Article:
Ruthless People is an excellent comedy that has perhaps been lost in the shadows of the directors more prominent work, and it is a shame because there is a lot to like here. Not many films can maintain so many characters, while keeping things moving, but this one certainly can. It has its few flaws like a serial killer subplot that ends up feeling tacked on, but all in all it works, with the main and most important thing being, that it is very funny indeed.
The picture is presented in its original theatrical aspect ratio of 1.85:1, and is anamorphically enhanced. The first thing you see is the blue ‘Touchstone Films’ logo moving along the screen, and unfortunately you are immediately viewer to a lot of grain and print damage. In the blue band of Touchstone’s ident, you can clearly see the print’s age damage, which doesn’t leave you with much hope for the rest of the film. The credit sequence, which is animated, confirms fears, with colours a little muted, a lot of grain, and a distinct lack of sharpness or detail. However, when we eventually see true photography things pick up. The image is a little sharper than at first feared yet during darker scenes it again falls into unacceptable territory. Grain is also a problem during some darker scenes but overall, it doesn’t become too obtrusive and is mainly due to the natural characteristics of the film stock. Colours are never as true and natural as they should be, but I didn’t notice any bleeding and things stay where they should be. Unfortunately, digital artifacts are also noticeable.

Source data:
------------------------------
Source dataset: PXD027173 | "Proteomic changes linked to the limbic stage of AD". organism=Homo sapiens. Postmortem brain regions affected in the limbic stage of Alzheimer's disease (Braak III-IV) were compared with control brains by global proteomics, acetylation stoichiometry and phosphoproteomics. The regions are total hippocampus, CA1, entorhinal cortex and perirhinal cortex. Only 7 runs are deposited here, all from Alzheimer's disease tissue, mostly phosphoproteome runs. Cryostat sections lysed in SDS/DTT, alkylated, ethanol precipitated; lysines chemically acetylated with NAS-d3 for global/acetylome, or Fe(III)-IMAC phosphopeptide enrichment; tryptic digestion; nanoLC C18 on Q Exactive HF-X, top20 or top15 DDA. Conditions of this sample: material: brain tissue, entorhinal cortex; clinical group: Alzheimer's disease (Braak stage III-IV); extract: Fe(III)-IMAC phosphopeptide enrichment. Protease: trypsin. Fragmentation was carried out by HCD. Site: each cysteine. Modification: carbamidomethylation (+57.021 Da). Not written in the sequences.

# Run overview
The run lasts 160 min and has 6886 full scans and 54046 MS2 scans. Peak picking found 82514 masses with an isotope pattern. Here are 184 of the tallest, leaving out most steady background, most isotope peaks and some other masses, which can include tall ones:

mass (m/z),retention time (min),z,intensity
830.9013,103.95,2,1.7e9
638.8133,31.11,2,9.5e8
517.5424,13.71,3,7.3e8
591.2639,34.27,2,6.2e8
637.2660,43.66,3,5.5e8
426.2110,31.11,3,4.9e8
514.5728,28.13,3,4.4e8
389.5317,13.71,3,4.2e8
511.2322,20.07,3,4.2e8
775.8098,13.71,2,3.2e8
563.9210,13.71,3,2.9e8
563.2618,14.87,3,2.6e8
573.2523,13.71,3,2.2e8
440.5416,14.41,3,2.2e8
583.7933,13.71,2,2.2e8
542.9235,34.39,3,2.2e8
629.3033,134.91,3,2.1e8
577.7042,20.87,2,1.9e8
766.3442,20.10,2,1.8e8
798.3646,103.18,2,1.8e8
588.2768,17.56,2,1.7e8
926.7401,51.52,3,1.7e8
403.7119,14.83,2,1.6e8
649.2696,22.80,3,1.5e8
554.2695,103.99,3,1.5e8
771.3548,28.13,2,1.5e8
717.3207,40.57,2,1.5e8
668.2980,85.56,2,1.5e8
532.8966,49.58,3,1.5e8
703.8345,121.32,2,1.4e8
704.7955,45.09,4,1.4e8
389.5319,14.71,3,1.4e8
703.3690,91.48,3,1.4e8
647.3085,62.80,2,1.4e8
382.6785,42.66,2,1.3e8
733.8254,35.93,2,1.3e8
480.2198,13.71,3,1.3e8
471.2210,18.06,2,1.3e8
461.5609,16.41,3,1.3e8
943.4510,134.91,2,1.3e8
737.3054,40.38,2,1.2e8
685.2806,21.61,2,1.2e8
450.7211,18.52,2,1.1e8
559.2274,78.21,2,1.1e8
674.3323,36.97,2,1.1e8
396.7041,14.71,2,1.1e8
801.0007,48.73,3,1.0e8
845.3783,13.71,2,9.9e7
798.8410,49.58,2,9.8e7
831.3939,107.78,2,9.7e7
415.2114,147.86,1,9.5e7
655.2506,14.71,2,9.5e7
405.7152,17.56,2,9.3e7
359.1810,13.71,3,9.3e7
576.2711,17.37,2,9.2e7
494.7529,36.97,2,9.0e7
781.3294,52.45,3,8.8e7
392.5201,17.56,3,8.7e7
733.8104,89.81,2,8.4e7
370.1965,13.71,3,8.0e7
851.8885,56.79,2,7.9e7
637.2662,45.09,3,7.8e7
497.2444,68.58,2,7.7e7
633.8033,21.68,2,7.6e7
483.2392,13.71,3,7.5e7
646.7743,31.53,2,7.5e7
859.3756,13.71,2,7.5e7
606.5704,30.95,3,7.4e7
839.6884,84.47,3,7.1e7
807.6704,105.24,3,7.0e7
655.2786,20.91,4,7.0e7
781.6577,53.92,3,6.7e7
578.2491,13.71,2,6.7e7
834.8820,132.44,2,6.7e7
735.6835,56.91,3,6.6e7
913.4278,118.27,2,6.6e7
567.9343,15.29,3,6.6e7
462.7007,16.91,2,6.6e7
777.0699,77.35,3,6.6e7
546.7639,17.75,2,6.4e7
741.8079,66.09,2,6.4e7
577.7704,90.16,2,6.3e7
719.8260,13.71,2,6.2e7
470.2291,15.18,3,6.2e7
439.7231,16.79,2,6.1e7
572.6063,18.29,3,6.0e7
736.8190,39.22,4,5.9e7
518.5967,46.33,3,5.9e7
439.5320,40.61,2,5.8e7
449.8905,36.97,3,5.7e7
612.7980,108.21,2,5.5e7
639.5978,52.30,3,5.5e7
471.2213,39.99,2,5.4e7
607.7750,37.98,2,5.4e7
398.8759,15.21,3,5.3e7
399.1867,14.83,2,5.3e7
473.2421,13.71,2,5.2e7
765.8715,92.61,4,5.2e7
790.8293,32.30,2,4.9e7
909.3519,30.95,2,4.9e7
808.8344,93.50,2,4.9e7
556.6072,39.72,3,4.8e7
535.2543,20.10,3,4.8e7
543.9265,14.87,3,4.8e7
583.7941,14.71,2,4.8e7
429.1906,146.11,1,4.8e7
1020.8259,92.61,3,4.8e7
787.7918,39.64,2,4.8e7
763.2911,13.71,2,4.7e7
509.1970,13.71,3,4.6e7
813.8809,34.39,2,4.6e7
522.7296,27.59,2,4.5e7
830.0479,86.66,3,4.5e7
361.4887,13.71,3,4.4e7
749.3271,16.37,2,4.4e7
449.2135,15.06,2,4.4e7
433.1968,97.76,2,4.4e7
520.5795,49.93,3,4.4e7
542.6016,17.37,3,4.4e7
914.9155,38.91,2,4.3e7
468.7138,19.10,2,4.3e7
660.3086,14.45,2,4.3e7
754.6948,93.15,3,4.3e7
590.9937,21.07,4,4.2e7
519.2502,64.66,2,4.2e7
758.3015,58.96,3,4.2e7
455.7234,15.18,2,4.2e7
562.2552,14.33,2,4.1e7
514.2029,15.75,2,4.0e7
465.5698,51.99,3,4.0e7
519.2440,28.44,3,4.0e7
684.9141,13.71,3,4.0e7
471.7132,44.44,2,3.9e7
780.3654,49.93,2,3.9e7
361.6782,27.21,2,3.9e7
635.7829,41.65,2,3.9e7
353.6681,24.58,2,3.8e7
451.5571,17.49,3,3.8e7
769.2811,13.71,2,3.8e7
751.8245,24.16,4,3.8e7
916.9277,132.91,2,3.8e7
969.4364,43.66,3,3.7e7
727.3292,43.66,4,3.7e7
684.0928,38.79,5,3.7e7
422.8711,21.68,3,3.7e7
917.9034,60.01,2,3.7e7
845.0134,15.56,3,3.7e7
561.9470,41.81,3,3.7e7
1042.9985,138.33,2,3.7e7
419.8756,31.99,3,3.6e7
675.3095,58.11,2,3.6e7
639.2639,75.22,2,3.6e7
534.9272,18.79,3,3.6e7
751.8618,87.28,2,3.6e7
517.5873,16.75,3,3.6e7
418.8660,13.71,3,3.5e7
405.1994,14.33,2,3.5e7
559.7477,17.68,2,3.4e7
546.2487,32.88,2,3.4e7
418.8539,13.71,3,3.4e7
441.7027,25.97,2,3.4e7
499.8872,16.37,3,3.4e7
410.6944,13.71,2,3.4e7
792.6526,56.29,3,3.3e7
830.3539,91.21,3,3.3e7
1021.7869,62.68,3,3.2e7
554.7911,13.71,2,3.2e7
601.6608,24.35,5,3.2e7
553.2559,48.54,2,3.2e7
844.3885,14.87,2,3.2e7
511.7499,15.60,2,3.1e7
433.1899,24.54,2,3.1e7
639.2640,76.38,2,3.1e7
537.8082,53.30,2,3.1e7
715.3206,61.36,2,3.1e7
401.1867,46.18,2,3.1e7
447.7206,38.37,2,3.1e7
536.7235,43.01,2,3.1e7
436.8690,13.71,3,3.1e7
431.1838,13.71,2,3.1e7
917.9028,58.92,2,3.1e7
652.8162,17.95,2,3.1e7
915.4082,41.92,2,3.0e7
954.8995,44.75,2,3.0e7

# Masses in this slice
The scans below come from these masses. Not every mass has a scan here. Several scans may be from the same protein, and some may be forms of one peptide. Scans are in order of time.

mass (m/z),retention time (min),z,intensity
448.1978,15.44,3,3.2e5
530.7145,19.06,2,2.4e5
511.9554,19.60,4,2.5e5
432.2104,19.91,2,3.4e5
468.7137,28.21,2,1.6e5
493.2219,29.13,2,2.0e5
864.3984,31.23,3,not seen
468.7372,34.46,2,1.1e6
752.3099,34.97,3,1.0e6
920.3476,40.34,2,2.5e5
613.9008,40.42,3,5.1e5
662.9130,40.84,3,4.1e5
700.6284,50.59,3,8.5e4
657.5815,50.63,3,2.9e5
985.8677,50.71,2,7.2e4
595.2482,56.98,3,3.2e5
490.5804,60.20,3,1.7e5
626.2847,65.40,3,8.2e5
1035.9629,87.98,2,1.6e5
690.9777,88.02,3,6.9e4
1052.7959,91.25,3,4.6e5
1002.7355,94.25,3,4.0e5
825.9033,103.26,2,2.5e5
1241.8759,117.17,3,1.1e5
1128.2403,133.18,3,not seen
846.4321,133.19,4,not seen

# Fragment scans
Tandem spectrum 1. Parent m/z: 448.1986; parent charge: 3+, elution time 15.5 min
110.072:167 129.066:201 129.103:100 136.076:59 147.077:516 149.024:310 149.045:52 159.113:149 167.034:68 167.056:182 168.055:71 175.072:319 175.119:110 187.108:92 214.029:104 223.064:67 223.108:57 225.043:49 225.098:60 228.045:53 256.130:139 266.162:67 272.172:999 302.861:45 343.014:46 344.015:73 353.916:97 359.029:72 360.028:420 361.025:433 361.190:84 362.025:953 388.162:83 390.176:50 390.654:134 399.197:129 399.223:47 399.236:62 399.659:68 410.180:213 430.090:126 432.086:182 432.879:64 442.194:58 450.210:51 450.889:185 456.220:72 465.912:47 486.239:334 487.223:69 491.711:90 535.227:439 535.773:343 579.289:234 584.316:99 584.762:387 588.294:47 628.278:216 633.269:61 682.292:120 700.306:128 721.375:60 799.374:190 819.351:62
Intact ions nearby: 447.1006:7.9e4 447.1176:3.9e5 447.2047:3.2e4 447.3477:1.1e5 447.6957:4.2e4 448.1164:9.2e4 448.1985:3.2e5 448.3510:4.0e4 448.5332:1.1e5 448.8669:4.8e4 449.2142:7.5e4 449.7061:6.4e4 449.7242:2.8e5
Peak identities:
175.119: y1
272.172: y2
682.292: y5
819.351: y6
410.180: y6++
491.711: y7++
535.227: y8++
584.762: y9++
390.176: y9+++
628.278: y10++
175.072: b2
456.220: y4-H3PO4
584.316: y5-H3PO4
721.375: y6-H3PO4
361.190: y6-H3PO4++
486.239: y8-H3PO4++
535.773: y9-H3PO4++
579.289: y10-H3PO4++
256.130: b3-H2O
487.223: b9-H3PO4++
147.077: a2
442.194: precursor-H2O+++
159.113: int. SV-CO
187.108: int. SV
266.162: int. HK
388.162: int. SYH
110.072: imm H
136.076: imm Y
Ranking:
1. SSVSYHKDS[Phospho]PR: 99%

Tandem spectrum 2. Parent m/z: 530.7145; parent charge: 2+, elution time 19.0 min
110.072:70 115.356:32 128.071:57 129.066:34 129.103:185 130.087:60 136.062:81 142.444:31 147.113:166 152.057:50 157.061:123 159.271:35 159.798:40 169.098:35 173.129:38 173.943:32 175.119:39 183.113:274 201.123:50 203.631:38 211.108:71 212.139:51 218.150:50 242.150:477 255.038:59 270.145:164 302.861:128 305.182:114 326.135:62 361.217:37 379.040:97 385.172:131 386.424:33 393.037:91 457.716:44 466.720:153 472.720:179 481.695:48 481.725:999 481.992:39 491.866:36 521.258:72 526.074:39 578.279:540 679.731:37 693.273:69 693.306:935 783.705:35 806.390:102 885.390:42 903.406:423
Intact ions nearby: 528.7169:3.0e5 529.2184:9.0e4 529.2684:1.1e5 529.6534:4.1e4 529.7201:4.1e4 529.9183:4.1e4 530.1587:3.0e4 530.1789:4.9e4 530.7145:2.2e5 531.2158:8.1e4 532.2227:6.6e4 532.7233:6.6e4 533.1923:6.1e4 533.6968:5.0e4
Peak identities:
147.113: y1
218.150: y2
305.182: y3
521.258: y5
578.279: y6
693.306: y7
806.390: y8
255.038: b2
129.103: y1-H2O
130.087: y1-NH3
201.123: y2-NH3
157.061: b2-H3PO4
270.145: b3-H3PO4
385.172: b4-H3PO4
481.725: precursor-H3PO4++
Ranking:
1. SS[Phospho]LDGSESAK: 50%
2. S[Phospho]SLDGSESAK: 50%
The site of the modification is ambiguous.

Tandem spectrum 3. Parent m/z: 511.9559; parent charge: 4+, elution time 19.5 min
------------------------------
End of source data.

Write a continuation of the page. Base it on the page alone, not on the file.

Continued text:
The sound is presented as Dolby Digital 2.0. This is much better in comparison to the picture. While the film doesn’t gain from full 5.1 surround, what we get is a fairly full bodied, ambient sound. As it is a dialogue driven film, it is unlikely that a Dolby Digital 5.1 sound mix would have offered anything more, especially without a new remix. There is good separation between the channels here, and in one particular, split screen phone call, each character’s dialogue is clearly heard in the corresponding right and left speakers. The sound doesn’t show the age damage the print did, as it is clear and easily audible. Dialogue is crisp and sound effects aren’t drowned out by music or other audio intrusions.
This film is one you can return to over and over again, without losing interest or enjoyment, and without the jokes ever becoming tired or unfunny. It breezes along a good pace, and for 90 minutes it provides its viewer with easy-going, feel good fun. It is just unfortunate the film is given such a bad video transfer to DVD. The picture is by no means unwatchable, as it is a step up from VHS, but those who are viewing their DVD’s on particularly large televisions and projectors will notice its problems distinctly. It is also poor on the distributor’s side, that the film is given no extra features, not even a theatrical trailer. Overall, this DVD is a bit of an oddity, as the film is great but it isn’t backed up by extra features and has an image quality that is nothing more than poor. I’d love to recommend the film, but I can’t recommend the DVD.